Let’s get the Italian basics out of the way. My second post is on another famous dish. Ladies and Gents, her Majesty, La Carbonara.
Some say Carbonara originated at the end of WWII in Rome. When the Allies started distributing bacon and eggs to the starving population. There is a Latin saying, “mater artium necessitas” meaning, necessity is the mother of abilities… Which is what being Italian is all about… The way I make carbonara is simple; a few ingredients, little time and big taste. I use guanciale (cured pork cheek you’ll see many times in my recipes). I always try to bring guanciale from Italy, as it’s almost impossible to find it in NYC and never tastes as good as the real thing. However, if pressed, you can use bacon. Figuring out serving sizes is very easy. I generally use 1 egg per person, 1 spoonful of Pecorino Romano and 1 spoonful of Parmigiano Reggiano. The below recipe serves 2 people.
Note: I always tend to use thick spaghetti, but chitarra, bucatini, rigatoni and mezze maniche work well too. You can use egg pasta, but I personally prefer dry durum wheat pasta. Maybe it’s because I was born in Abruzzo, where De Cecco, Cocco, Delverde and other famous pastas are made. We say it’s the fresh water from the Maiella mountain.
- 230g Spaghetti or other formats of pasta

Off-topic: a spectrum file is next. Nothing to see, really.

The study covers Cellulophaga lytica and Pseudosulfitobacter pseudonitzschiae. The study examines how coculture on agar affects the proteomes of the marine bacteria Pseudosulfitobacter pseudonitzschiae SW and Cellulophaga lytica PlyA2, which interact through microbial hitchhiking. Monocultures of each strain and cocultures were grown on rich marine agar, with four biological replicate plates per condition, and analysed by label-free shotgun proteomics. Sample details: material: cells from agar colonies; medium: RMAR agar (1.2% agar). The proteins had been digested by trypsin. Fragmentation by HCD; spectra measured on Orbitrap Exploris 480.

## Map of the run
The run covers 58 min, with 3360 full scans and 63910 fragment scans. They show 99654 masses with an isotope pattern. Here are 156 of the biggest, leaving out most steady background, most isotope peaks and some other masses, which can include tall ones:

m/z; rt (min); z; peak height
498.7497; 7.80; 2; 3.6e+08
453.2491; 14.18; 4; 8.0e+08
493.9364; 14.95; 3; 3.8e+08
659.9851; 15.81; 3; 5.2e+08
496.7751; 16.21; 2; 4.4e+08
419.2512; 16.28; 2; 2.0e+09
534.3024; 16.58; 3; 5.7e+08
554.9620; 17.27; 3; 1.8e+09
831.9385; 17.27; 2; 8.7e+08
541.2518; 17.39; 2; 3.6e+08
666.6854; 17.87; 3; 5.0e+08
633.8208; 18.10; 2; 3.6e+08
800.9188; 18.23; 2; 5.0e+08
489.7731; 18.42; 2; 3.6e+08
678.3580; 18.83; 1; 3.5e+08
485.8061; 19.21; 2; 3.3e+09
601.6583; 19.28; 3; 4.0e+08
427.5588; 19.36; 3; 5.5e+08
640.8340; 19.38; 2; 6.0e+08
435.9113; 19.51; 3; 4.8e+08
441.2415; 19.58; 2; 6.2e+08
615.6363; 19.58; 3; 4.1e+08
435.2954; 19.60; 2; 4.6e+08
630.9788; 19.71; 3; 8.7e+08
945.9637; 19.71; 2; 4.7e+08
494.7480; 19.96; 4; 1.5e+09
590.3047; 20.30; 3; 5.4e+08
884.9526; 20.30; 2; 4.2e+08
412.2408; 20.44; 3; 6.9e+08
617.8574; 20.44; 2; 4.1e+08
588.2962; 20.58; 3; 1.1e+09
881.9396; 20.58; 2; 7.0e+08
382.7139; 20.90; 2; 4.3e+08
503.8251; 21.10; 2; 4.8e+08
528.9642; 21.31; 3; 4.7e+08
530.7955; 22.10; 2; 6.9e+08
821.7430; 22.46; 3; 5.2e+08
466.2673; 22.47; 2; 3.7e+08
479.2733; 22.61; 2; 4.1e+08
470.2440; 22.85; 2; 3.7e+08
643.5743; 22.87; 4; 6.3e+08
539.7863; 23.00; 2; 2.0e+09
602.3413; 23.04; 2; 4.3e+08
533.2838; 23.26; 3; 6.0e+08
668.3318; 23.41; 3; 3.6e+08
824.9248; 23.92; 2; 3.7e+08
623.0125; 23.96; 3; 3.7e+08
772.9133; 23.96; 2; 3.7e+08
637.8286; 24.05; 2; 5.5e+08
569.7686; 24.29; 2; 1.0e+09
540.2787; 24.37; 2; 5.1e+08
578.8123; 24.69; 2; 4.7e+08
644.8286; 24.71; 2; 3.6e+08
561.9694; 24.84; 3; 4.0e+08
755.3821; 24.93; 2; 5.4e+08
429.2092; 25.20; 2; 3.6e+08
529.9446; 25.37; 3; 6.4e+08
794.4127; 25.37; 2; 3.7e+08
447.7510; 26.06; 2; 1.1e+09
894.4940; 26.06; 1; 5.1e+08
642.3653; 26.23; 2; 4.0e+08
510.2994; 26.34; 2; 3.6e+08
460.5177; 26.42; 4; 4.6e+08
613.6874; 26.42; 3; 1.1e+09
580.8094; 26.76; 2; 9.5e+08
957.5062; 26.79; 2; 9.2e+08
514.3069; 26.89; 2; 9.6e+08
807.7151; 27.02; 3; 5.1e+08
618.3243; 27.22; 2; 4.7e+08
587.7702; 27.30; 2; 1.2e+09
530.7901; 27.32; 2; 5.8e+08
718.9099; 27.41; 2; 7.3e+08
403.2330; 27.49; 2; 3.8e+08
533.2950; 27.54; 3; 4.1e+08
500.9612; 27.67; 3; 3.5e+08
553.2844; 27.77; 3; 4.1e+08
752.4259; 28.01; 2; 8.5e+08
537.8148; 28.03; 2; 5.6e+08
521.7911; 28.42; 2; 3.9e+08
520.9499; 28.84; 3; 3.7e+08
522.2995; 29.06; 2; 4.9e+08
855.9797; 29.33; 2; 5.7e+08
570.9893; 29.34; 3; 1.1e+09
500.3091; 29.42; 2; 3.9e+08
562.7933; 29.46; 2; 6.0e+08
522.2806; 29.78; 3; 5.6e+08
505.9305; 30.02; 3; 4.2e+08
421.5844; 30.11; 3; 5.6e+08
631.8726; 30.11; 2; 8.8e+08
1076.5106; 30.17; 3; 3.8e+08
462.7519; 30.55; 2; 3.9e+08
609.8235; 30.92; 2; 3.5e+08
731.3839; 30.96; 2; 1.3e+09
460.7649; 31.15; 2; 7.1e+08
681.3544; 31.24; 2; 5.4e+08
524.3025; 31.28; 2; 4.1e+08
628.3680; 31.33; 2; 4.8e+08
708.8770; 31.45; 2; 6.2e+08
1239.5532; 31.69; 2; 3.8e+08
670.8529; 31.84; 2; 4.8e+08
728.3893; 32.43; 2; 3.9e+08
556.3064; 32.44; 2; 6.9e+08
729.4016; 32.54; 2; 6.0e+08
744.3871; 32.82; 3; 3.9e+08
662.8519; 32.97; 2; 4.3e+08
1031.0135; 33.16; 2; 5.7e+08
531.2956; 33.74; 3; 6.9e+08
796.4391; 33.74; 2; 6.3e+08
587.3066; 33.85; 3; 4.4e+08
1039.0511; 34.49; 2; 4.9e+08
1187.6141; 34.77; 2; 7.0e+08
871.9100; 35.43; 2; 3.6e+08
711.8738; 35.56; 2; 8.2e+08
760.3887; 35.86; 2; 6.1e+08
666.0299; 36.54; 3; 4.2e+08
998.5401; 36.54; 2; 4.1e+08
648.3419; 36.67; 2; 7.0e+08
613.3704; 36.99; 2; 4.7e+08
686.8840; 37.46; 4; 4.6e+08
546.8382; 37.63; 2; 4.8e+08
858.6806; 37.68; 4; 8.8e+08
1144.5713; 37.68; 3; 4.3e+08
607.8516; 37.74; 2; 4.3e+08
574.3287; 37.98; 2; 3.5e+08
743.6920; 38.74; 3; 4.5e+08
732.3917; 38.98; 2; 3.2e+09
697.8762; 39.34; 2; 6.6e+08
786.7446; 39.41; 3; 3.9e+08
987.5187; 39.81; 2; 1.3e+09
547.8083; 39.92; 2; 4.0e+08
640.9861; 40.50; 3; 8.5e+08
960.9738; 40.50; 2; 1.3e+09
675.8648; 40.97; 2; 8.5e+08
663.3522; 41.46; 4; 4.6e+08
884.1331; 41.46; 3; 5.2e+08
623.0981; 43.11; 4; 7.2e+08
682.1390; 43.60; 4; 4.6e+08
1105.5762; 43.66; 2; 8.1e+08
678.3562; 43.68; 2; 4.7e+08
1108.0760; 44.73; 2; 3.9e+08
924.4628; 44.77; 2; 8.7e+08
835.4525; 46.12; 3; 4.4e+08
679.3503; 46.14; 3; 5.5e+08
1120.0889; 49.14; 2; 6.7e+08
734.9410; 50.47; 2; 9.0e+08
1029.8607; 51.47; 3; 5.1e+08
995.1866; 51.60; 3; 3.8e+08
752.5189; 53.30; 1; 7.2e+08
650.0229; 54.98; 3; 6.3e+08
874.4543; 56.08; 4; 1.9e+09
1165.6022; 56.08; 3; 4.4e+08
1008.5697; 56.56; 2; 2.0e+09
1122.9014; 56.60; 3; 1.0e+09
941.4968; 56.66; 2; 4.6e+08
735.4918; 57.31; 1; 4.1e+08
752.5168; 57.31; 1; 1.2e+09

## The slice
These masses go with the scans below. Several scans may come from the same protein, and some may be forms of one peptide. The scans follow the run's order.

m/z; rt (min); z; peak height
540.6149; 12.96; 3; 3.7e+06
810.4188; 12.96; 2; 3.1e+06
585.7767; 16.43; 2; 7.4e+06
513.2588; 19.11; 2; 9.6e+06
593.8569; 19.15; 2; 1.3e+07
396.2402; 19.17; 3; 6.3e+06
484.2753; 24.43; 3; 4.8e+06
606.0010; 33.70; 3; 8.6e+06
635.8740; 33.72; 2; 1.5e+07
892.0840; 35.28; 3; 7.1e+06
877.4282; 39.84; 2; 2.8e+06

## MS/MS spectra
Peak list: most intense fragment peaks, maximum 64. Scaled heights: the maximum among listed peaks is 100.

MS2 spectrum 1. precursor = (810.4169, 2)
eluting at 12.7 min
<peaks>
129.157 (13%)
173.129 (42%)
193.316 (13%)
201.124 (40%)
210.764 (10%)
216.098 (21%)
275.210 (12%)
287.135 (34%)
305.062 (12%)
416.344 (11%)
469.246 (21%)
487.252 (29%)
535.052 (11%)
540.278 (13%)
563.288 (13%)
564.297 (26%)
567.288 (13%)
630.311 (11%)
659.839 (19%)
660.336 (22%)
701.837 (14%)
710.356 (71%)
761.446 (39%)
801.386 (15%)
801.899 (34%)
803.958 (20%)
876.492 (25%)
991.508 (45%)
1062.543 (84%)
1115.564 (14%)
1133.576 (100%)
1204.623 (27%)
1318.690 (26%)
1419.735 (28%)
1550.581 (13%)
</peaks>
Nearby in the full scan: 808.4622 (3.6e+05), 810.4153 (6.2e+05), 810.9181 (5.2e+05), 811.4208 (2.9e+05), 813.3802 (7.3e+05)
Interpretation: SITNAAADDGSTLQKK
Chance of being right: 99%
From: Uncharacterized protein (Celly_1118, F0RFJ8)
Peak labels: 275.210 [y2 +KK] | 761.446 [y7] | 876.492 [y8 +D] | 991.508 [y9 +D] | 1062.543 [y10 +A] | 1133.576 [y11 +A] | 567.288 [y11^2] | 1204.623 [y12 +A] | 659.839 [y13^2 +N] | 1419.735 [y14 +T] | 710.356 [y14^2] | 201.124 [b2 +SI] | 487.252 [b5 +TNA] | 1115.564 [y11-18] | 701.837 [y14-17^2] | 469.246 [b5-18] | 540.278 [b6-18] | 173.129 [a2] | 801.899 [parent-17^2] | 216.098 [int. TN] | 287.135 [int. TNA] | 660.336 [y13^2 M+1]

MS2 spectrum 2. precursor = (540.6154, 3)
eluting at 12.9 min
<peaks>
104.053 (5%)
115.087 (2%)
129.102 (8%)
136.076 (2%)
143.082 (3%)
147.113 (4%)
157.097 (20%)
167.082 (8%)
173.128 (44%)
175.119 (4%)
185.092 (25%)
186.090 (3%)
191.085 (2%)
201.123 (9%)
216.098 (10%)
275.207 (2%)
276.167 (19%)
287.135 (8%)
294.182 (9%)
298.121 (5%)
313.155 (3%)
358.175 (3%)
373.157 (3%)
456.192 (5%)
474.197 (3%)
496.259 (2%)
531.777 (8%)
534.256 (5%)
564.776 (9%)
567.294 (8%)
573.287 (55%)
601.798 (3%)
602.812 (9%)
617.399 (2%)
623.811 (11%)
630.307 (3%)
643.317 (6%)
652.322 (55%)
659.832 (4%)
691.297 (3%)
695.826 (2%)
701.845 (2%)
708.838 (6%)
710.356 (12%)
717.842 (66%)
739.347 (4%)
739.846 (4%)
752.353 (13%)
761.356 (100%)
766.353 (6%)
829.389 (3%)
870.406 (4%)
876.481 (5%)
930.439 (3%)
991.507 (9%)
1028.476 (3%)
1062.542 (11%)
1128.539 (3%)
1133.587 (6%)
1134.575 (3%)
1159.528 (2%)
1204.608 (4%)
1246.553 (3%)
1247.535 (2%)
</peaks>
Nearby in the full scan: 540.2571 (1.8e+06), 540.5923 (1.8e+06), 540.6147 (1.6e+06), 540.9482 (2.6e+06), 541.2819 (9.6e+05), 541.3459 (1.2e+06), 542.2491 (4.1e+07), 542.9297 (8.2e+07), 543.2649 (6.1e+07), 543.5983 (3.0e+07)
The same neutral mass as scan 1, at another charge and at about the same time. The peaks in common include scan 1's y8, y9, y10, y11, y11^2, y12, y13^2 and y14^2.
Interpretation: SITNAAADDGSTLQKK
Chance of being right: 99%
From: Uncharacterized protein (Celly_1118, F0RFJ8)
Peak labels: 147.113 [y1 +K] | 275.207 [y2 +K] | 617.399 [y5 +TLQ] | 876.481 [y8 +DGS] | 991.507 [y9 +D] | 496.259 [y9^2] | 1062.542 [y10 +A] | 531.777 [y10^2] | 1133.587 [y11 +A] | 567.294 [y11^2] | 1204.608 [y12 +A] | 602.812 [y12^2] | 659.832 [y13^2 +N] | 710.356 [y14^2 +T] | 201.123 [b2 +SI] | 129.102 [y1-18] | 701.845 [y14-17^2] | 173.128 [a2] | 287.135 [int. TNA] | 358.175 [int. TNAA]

- 2 eggs
- 2 spoonfuls of Pecorino Romano
- 2 spoonfuls of Parmigiano Reggiano
- Black pepper
- 4 slices of Guanciale (Or 4 tick slices of smoked bacon)
- Extra Virgin Olive Oil (EVOO)
Let’s get started. One of the amazing things about carbonara is that it really takes just the time for the pasta to cook. Begin by placing a large pot of water on the stove. Add the salt when the water starts to boil, which is how we Italians do it (more on why in another post). One of the secrets to my carbonara is the thickness of the guanciale dices (I tend to cut them into square sections, 3mm per side, length can vary according to the piece of guanciale). Always remember to distribute them even over the pan, or they won’t cook evenly. When the water boils, add the pasta. Place the guanciale in a large pan add little EVOO and turn the flame on to medium. Cover with a lid and let the guanciale become crispy, keep an eye on the flame, you don’t want it to burn. While the guanciale is cooking, take a large bowl and beat the two eggs, generously sprinkle with freshly ground black pepper and add the Pecorino Romano and the Parmigiano Reggiano. When the pasta is ready, turn both burners off and put the pasta in the pan with the guanciale. At this point, pour the egg mixture into the pan and use the heat of the pasta to “cook” the eggs. Keep tossing it until it becomes creamy. At this point, your carbonara is ready. Add more cheese if you want, and eat immediately. Yum!
Over the years I tried different variations of carbonara, stay tuned…